I love to talk. That’s probably a fairly good quality for a blogger. You need to like to share or what’s the point? The problem with people that love to talk is that we often ramble. When I began telling stories on Facebook, the character limit forced me into brevity. Sometimes it felt restrictive but it almost always improved the telling of the tale.

Then I moved to a blog. Suddenly the stories could be as long as I wanted! Such freedom! And such a rambling mess… One thing I have learned is that I have to keep a tight rein on my words. Left to my own natural devices, I will glibly tell a ten word tale in a hundred.

I can point to the posts that I don’t think quite worked or that I was never satisfied with. They tend to be some of the longest ones. Sometimes I got caught up in the blow-by-blow, providing more detail than needed. Sometimes I was lazy and didn’t take the time to figure out how to say it better. Still other times, I wasn’t clear what story I was trying to tell.

Here’s a good example of that last point:

The whole time I was writing it, I felt like I wasn’t focusing on the true story. The story was the attempted smuggling of the rabbit into the house. The fact that the smuggling took place during a particularly crazy evening was irrelevant. But I couldn’t let go of telling about the entire evening. I wanted to whine about the boys not knowing where their sister was, the missing tortillas, my husband stranded. As a result, I squandered the opportunity to tell a succinct tale of two boys capturing a rabbit.

Constructing a well-told story is challenging. It’s one thing to convey the information. To engage, amuse, enchant, transport your reader, you have to take your writing to another level. It’s as much about construction as it is content. A tale told chronologically is in danger of being boring. Sometimes you need to shake up your timeline so you can maintain the element of surprise or add some spice.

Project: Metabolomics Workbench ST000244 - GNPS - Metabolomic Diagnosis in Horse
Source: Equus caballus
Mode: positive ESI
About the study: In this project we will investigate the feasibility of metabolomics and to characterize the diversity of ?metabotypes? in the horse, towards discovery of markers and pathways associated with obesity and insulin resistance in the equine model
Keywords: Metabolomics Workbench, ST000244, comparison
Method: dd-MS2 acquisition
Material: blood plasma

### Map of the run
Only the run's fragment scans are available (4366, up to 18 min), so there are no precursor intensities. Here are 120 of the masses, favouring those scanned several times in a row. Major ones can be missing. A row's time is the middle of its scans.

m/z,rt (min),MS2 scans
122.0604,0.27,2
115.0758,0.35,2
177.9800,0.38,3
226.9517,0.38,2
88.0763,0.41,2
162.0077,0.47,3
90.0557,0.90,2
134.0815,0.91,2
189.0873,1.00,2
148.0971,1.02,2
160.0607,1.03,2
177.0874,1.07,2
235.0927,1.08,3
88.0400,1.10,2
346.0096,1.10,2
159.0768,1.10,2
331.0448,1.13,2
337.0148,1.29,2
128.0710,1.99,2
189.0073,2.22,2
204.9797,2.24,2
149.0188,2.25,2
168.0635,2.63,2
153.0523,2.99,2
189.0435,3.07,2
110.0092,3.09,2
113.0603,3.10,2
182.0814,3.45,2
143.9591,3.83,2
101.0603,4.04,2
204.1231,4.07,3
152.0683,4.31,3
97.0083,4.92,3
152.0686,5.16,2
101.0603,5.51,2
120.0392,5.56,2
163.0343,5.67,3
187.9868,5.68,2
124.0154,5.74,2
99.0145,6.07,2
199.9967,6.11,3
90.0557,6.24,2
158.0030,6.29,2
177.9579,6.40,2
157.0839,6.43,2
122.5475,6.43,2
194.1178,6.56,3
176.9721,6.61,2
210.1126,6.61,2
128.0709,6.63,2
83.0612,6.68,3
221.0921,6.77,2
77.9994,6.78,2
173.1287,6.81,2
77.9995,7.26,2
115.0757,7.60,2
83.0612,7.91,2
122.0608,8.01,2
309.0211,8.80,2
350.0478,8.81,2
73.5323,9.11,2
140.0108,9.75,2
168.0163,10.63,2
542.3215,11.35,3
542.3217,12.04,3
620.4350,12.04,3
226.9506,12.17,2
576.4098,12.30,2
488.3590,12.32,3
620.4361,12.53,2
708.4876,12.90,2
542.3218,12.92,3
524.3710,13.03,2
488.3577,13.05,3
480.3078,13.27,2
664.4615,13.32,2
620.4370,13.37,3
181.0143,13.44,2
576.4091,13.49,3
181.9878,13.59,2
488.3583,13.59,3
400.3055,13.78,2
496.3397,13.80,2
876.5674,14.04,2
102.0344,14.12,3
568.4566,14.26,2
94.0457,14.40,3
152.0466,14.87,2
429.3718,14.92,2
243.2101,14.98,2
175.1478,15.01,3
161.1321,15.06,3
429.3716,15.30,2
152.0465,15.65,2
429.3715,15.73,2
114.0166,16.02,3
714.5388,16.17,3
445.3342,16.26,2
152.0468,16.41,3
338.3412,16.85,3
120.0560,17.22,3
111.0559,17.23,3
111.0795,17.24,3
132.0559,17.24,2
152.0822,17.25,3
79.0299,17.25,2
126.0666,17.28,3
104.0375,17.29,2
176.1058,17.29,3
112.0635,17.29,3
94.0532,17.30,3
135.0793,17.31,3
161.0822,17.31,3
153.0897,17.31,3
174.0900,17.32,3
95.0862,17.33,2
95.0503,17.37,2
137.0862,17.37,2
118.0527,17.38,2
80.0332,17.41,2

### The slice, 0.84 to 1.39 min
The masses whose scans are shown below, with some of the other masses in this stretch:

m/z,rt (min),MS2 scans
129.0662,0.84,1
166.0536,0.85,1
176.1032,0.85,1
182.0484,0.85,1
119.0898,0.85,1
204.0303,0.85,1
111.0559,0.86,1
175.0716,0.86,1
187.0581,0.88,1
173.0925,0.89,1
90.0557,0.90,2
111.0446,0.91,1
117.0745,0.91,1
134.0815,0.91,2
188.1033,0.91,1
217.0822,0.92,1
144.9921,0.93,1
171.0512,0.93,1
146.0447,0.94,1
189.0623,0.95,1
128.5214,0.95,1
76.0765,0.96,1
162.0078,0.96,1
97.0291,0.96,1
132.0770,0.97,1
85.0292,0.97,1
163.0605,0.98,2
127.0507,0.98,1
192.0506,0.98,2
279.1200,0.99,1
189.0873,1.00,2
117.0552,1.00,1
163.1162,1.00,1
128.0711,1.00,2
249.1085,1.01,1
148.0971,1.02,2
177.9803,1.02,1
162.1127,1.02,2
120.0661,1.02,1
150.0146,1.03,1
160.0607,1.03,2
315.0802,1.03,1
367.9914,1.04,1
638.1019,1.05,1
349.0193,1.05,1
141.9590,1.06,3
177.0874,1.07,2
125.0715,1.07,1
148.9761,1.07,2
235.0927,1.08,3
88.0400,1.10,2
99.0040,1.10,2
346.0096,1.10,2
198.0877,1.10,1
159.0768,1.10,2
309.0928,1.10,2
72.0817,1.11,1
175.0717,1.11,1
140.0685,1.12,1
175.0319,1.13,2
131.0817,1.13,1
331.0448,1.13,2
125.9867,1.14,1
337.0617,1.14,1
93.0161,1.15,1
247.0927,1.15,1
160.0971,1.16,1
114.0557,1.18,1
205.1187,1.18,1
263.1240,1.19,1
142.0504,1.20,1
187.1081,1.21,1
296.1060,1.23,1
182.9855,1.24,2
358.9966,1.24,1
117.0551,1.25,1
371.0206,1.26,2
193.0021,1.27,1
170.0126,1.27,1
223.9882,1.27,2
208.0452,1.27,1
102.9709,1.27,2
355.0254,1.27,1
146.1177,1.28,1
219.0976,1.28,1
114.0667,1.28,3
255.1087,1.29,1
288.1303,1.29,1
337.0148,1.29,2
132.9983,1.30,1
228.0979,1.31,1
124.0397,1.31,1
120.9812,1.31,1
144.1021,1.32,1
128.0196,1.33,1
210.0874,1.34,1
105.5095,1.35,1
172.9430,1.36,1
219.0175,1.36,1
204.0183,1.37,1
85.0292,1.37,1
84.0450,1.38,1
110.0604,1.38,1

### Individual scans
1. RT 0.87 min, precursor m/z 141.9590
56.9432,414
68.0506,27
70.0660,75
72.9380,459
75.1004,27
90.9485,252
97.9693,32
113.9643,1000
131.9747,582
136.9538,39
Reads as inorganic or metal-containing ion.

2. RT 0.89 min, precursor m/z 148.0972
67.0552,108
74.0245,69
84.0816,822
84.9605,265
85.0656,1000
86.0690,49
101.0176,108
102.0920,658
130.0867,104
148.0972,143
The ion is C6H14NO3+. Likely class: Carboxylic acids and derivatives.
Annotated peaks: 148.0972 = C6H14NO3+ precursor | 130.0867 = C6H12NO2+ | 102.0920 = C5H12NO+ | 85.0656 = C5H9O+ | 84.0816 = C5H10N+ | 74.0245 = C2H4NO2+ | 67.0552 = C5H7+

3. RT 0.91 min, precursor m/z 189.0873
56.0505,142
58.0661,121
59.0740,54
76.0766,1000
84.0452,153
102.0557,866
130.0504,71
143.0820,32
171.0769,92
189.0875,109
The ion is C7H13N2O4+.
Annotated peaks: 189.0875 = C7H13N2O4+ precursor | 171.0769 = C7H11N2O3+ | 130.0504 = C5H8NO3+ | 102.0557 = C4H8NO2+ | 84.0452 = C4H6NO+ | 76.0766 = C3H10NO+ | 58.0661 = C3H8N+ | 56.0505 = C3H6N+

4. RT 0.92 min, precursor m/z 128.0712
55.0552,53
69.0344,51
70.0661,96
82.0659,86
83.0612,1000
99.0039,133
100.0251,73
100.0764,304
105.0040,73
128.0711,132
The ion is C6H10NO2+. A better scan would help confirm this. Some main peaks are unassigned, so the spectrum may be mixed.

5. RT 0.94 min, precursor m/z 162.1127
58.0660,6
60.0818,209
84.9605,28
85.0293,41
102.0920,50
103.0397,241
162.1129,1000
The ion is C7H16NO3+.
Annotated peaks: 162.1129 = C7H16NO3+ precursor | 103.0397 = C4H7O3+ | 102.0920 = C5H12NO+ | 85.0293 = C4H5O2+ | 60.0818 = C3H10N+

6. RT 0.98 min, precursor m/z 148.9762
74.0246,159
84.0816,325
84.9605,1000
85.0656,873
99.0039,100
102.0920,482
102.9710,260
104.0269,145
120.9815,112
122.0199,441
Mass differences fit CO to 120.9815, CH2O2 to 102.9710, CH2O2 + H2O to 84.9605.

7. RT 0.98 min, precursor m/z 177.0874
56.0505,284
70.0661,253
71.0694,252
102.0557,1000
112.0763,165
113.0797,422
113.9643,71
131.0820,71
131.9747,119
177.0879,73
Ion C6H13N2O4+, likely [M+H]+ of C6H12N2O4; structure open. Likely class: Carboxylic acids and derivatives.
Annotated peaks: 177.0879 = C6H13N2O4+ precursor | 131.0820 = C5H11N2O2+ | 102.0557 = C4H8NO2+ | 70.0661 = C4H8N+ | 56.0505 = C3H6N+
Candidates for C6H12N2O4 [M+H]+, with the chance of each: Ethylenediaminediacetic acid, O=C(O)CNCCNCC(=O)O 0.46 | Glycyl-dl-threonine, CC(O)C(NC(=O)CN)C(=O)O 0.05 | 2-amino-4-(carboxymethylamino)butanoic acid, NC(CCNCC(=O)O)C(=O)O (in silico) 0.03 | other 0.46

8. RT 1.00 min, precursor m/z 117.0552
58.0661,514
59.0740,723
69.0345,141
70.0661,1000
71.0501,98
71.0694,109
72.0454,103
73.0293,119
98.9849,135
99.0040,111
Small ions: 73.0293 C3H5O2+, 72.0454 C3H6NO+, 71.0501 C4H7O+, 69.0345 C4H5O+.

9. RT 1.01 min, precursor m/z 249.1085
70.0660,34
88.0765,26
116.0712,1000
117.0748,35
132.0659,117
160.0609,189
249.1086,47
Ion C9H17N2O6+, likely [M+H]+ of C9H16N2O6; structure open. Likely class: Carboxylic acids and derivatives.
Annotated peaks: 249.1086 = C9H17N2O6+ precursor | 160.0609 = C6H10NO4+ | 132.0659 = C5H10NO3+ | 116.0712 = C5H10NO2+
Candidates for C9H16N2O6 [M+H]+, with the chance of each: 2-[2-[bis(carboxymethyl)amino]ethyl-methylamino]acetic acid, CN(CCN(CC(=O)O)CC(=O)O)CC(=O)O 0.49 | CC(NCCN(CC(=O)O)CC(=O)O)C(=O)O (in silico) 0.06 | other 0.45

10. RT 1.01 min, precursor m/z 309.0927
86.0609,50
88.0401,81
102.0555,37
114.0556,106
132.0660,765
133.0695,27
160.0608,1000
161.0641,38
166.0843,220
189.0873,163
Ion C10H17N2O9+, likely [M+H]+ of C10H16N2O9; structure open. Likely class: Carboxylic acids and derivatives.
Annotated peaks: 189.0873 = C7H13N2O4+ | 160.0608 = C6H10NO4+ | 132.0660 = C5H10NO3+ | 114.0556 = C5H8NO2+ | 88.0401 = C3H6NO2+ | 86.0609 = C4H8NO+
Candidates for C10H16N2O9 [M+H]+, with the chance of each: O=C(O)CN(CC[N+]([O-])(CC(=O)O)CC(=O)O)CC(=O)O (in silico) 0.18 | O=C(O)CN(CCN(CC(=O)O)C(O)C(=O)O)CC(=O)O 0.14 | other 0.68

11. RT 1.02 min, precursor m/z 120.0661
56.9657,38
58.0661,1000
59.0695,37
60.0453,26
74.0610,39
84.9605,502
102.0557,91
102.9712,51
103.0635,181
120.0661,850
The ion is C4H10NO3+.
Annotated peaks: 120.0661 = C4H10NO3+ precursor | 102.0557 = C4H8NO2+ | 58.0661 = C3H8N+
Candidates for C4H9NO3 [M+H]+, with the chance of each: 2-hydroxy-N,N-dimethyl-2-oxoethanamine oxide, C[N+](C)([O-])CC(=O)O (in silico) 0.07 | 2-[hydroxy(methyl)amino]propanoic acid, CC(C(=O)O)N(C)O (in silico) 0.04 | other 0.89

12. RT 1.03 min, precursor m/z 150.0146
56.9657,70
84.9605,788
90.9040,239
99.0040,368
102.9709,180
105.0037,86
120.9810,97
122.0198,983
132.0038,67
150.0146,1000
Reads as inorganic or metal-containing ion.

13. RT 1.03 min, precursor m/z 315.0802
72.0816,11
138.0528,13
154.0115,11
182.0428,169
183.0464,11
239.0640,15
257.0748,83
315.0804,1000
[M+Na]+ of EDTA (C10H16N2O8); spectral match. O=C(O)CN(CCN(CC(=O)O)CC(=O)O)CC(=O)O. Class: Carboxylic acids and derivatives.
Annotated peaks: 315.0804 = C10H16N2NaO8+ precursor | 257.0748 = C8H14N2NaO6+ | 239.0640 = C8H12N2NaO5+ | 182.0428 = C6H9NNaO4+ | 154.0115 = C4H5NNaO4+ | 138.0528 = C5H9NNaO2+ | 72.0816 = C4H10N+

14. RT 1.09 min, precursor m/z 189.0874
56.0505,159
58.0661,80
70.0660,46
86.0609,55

You have to know how to start the story and how to end it and how to weave the individual parts together. Sometimes you have to cut scenes to make the whole better. You have to settle on a voice. Who is telling the story? What is their tone? Why does the story need to be shared?

Perhaps the most fascinating and rewarding part of the process for me has been writing the title. I found that I thoroughly enjoyed sitting back and pondering it. When one didn’t come to me, I got irritated. The title sells the story. Without it, it can’t “go to print”, so to speak. I have settled on mediocre titles at times (see the bunny post above) but usually I keep working on it. When the “right” title strikes, it’s euphoric.

That may sound melodramatic, but it’s true. I struggled with the title for this one:

I couldn’t decide if I wanted to highlight the sibling rivalry aspect, the game playing, or the cunning trickery of the youngest child. I felt that since I referenced a book, the title should somehow encompass both my story and the one from the book. When the scripture about the last being first floated through my head, I knew I had the title. The last always wants to be first. That was Hal’s motivation in swiping the Kindle and Almanzo’s in tying up the sheep. There it was: the perfect title.

One final thing I’ve learned is that I tend to write in bursts. I might write a dozen posts in a week and then go a week without writing anything. Those dry spells were troubling at first. Why can’t I write? There’s the obvious scenarios: I’m too busy or too tired. I’ve also learned that I can’t write when I’m in a bad mood. Sometimes, however, I want to write but nothing worth writing about has happened.

I’ve wondered about this. I’m not convinced that nothing blog-worthy is happening during those times. I’m beginning to suspect that I’m just not in the right frame of mind to see the stories. I can’t capture the story if I’m not paying attention. I have to listen and watch.

I’ve picked up a few followers over the past eight months. There are more people following me than I honestly expected to acquire when I started out. Many of you are bloggers so I’ll ask you:

What have you learned during the time you’ve spent blogging? What insights have you gained about your strengths and weaknesses? What tools have you added to your writing tool bag? What’s your favorite part of writing? Why do you do it?